Solar spicule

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Spicules near the solar limb. They appear as dark "hairs" above the solar surface.

In solar physics, a spicule, also known as a fibril or mottle,[a] is a dynamic jet of plasma in the Sun's chromosphere about 300 km in diameter.[1] They move upwards with speeds between 15 and 110 km/s from the photosphere and last a few minutes each.[1] They were discovered in 1877 by Angelo Secchi, but the physical mechanism that generates them is still hotly debated.

Description[edit]

Spicules last for about 15 minutes;[2] at the solar limb they appear elongated (if seen on the disk, they are known as "mottles" or "fibrils"). They are usually associated with regions of high magnetic flux; their mass flux is about 100 times that of the solar wind. They rise at a rate of 20 km/s (or 72,000 km/h) and can reach several thousand kilometers in height before collapsing and fading away.

Prevalence[edit]

There are about 3,000,000 active spicules at any one time on the Sun's chromosphere.[2] An individual spicule typically reaches 3,000–10,000 km altitude above the photosphere.[3]

Causes[edit]

Bart De Pontieu (Lockheed Martin Solar and Astrophysics Laboratory, Palo Alto, California, United States), Robert Erdélyi and Stewart James (both from the University of Sheffield, United Kingdom) hypothesised in 2004 that spicules formed as a result of P-mode oscillations in the Sun's surface, sound waves with a period of about five minutes that causes the Sun's surface to rise and fall at several hundred meters per second (see helioseismology). Magnetic flux tubes that tilted away from the vertical can focus and guide the rising material up into the solar atmosphere to form a spicule. There is still however some controversy about the issue in the solar physics community.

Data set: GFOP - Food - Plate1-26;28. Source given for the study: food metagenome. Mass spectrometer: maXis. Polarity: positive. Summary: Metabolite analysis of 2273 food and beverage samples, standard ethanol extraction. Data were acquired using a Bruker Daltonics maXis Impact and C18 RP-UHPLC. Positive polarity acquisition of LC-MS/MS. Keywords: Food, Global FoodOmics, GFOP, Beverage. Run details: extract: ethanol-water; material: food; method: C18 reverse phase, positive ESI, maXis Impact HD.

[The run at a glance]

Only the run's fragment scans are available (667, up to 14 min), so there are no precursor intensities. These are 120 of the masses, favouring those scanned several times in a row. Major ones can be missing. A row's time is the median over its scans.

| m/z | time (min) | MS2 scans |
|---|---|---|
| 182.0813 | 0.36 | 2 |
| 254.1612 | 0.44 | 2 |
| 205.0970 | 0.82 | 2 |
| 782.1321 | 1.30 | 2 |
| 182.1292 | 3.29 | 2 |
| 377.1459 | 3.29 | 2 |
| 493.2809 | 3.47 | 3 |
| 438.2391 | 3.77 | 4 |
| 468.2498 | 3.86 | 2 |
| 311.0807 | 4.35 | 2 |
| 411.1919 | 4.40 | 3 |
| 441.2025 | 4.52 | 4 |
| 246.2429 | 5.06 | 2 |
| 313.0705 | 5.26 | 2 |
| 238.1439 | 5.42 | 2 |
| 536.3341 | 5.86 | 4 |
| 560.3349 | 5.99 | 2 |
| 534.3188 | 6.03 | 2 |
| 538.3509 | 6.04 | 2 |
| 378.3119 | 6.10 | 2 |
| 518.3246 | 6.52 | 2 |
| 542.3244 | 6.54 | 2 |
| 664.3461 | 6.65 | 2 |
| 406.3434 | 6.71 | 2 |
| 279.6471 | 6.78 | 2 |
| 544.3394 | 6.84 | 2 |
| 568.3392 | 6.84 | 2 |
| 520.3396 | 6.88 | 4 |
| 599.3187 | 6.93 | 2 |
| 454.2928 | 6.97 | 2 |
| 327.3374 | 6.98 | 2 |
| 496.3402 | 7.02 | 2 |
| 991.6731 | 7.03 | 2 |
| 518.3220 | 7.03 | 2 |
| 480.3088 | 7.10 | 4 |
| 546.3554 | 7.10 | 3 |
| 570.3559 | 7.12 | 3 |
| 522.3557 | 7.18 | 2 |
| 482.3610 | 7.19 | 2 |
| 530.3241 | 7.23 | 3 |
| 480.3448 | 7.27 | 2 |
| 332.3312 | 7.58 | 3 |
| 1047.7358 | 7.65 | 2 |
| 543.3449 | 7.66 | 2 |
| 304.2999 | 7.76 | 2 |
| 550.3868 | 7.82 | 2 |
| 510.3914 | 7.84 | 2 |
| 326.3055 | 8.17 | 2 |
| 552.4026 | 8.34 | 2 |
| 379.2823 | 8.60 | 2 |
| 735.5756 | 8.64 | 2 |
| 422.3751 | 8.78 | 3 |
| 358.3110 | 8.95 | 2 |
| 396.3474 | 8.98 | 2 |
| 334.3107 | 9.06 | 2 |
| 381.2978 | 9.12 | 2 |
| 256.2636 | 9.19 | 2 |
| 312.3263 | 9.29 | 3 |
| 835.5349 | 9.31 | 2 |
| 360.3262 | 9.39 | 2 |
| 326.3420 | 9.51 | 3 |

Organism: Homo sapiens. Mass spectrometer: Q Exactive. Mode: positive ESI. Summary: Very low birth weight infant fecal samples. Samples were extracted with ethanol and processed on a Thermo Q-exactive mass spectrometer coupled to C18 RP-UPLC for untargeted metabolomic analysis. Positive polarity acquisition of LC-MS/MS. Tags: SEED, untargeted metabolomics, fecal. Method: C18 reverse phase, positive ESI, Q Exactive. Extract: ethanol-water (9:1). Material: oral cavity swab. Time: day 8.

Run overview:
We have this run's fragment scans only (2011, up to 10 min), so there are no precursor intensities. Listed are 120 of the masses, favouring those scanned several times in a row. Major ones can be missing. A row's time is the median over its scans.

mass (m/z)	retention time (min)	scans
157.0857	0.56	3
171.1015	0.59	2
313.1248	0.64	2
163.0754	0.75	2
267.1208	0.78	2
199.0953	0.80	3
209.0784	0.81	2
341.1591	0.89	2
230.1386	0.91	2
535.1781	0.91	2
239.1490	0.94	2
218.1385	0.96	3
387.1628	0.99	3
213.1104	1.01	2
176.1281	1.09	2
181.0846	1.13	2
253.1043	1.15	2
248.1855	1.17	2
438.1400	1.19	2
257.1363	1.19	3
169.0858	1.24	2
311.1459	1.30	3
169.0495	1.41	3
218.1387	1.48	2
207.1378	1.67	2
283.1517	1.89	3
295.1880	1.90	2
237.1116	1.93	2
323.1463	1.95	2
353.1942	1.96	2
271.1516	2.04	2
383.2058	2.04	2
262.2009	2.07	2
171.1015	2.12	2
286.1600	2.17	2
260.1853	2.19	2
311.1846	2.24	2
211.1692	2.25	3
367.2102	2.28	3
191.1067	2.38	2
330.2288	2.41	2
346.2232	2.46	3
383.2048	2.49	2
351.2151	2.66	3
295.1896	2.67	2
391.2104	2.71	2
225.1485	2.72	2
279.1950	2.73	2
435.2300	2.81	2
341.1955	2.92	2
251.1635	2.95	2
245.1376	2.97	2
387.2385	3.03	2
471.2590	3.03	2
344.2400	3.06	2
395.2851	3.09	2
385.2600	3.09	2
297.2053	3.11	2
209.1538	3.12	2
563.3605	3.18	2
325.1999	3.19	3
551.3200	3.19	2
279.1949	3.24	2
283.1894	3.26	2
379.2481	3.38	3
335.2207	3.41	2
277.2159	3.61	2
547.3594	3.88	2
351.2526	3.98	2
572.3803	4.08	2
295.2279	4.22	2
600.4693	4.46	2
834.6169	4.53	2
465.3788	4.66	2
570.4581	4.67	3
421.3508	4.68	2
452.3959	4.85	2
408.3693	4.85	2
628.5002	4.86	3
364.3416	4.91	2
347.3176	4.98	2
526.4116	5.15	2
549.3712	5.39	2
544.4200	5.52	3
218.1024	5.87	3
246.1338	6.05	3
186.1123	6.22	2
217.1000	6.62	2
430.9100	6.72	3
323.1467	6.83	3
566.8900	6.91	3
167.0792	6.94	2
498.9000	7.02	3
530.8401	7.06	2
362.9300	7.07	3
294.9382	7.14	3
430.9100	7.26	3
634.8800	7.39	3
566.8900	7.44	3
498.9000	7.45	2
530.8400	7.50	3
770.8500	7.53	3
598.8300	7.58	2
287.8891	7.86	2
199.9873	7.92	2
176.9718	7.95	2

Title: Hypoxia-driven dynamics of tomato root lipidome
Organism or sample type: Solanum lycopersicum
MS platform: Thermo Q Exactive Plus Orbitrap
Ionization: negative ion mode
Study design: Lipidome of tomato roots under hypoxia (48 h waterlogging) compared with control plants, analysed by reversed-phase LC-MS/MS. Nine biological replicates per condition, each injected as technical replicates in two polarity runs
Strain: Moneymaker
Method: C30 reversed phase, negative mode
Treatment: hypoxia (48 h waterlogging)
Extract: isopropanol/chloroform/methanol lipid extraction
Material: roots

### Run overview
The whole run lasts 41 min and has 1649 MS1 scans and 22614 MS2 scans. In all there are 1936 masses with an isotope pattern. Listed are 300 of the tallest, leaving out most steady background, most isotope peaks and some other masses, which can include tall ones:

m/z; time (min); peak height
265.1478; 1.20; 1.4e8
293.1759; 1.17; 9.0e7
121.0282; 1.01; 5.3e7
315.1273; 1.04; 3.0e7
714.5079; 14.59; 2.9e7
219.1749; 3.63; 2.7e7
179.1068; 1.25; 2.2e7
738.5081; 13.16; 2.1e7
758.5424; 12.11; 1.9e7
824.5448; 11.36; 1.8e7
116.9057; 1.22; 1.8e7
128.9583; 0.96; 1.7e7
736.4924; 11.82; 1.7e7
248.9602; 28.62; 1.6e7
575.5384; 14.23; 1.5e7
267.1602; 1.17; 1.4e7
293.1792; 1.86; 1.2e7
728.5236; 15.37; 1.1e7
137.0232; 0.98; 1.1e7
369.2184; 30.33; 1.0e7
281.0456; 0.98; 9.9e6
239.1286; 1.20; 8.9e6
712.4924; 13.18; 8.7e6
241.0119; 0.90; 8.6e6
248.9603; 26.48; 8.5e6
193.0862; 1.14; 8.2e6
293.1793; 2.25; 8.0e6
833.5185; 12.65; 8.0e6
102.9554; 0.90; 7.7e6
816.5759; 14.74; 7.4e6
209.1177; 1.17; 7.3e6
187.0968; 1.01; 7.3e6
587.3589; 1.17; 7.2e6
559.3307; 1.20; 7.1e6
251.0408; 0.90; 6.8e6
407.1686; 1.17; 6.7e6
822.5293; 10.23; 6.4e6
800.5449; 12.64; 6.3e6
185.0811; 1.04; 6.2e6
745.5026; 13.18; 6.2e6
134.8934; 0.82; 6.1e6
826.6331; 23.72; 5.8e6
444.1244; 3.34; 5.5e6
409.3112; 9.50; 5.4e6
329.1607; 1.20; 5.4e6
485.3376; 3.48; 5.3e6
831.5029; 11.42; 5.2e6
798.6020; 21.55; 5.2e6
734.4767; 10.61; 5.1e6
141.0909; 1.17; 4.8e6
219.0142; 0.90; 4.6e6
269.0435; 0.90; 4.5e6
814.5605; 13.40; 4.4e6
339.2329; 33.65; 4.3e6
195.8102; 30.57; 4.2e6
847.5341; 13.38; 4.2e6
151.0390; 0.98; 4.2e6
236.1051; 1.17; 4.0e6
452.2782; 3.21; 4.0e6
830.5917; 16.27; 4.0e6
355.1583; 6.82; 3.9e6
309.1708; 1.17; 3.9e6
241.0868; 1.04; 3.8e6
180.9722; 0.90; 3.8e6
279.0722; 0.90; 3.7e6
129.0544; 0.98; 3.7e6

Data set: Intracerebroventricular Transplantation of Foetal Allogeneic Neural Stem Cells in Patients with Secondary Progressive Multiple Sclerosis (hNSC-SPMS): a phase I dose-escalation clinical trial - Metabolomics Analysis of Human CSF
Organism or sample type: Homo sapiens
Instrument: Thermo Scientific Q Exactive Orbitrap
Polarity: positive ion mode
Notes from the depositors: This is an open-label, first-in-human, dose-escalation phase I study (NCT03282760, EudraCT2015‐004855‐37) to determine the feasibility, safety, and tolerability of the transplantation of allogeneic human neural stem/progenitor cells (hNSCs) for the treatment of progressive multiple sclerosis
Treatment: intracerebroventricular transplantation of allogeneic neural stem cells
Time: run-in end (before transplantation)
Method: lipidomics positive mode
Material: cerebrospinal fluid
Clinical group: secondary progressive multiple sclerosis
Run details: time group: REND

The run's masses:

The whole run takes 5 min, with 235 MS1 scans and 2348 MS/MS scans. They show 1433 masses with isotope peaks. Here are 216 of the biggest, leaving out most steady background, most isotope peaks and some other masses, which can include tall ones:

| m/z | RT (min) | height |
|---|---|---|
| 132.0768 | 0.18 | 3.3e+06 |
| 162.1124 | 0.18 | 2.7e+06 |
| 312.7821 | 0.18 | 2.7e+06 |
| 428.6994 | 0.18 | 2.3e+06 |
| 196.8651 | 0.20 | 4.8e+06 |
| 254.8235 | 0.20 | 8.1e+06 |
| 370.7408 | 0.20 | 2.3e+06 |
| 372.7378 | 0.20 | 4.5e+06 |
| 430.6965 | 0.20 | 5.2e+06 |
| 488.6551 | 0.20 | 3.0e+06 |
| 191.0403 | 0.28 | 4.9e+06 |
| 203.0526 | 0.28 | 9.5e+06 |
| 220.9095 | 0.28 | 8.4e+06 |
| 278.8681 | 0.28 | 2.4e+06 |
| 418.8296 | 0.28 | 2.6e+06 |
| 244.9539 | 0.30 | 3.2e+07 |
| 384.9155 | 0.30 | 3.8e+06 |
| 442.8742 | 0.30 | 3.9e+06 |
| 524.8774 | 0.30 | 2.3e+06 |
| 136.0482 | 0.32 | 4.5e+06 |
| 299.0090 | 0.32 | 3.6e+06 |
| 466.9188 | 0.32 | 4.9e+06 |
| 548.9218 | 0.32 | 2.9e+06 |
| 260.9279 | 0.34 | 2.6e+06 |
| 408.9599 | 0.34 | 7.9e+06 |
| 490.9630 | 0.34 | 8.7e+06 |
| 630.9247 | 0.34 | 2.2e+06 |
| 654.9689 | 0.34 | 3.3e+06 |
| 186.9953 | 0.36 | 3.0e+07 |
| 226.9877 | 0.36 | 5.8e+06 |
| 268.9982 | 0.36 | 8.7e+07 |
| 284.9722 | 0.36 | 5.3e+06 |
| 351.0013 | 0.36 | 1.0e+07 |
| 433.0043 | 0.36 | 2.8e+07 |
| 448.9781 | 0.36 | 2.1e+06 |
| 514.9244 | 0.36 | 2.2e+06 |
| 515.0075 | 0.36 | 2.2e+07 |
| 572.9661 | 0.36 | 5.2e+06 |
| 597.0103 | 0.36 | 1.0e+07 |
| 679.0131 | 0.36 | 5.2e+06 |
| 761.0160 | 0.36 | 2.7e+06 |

Notes[edit]

  1. ^ When viewed against the background of space (off-limb), they are referred to as spicules; when viewed against the Sun's surface (on-disk), they are referred to as fibrils or mottles.

References[edit]

  1. ^ a b Quantifying Spicules, Tiago M. D. Pereira, Bart De Pontieu, and Mats Carlsson, The Astrophysical Journal 759, #1 (October 2012), pp. 18-34, doi:10.1088/0004-637X/759/1/18, Bibcode:2012ApJ...759...18P.
  2. ^ a b Freedman, Roger A.; Kaufmann III, William J. (2008). Universe. New York, USA: W. H. Freeman and Company. pp. 762. ISBN 978-0-7167-8584-2.
  3. ^ §1, Two Dynamical Models for Solar Spicules, Paul Lorrain and Serge Koutchmy, Solar Physics 165, #1 (April 1996), pp. 115–137, doi:10.1007/BF00149093, Bibcode:1996SoPh..165..115L.

Literature[edit]

  • De Pontieu, B., Erdélyi, R. and James, S: Solar chromospheric spicules from the leakage of photospheric oscillations and flows In: Nature. 430/2004, p. 536–539, ISSN 0028-0836

External links[edit]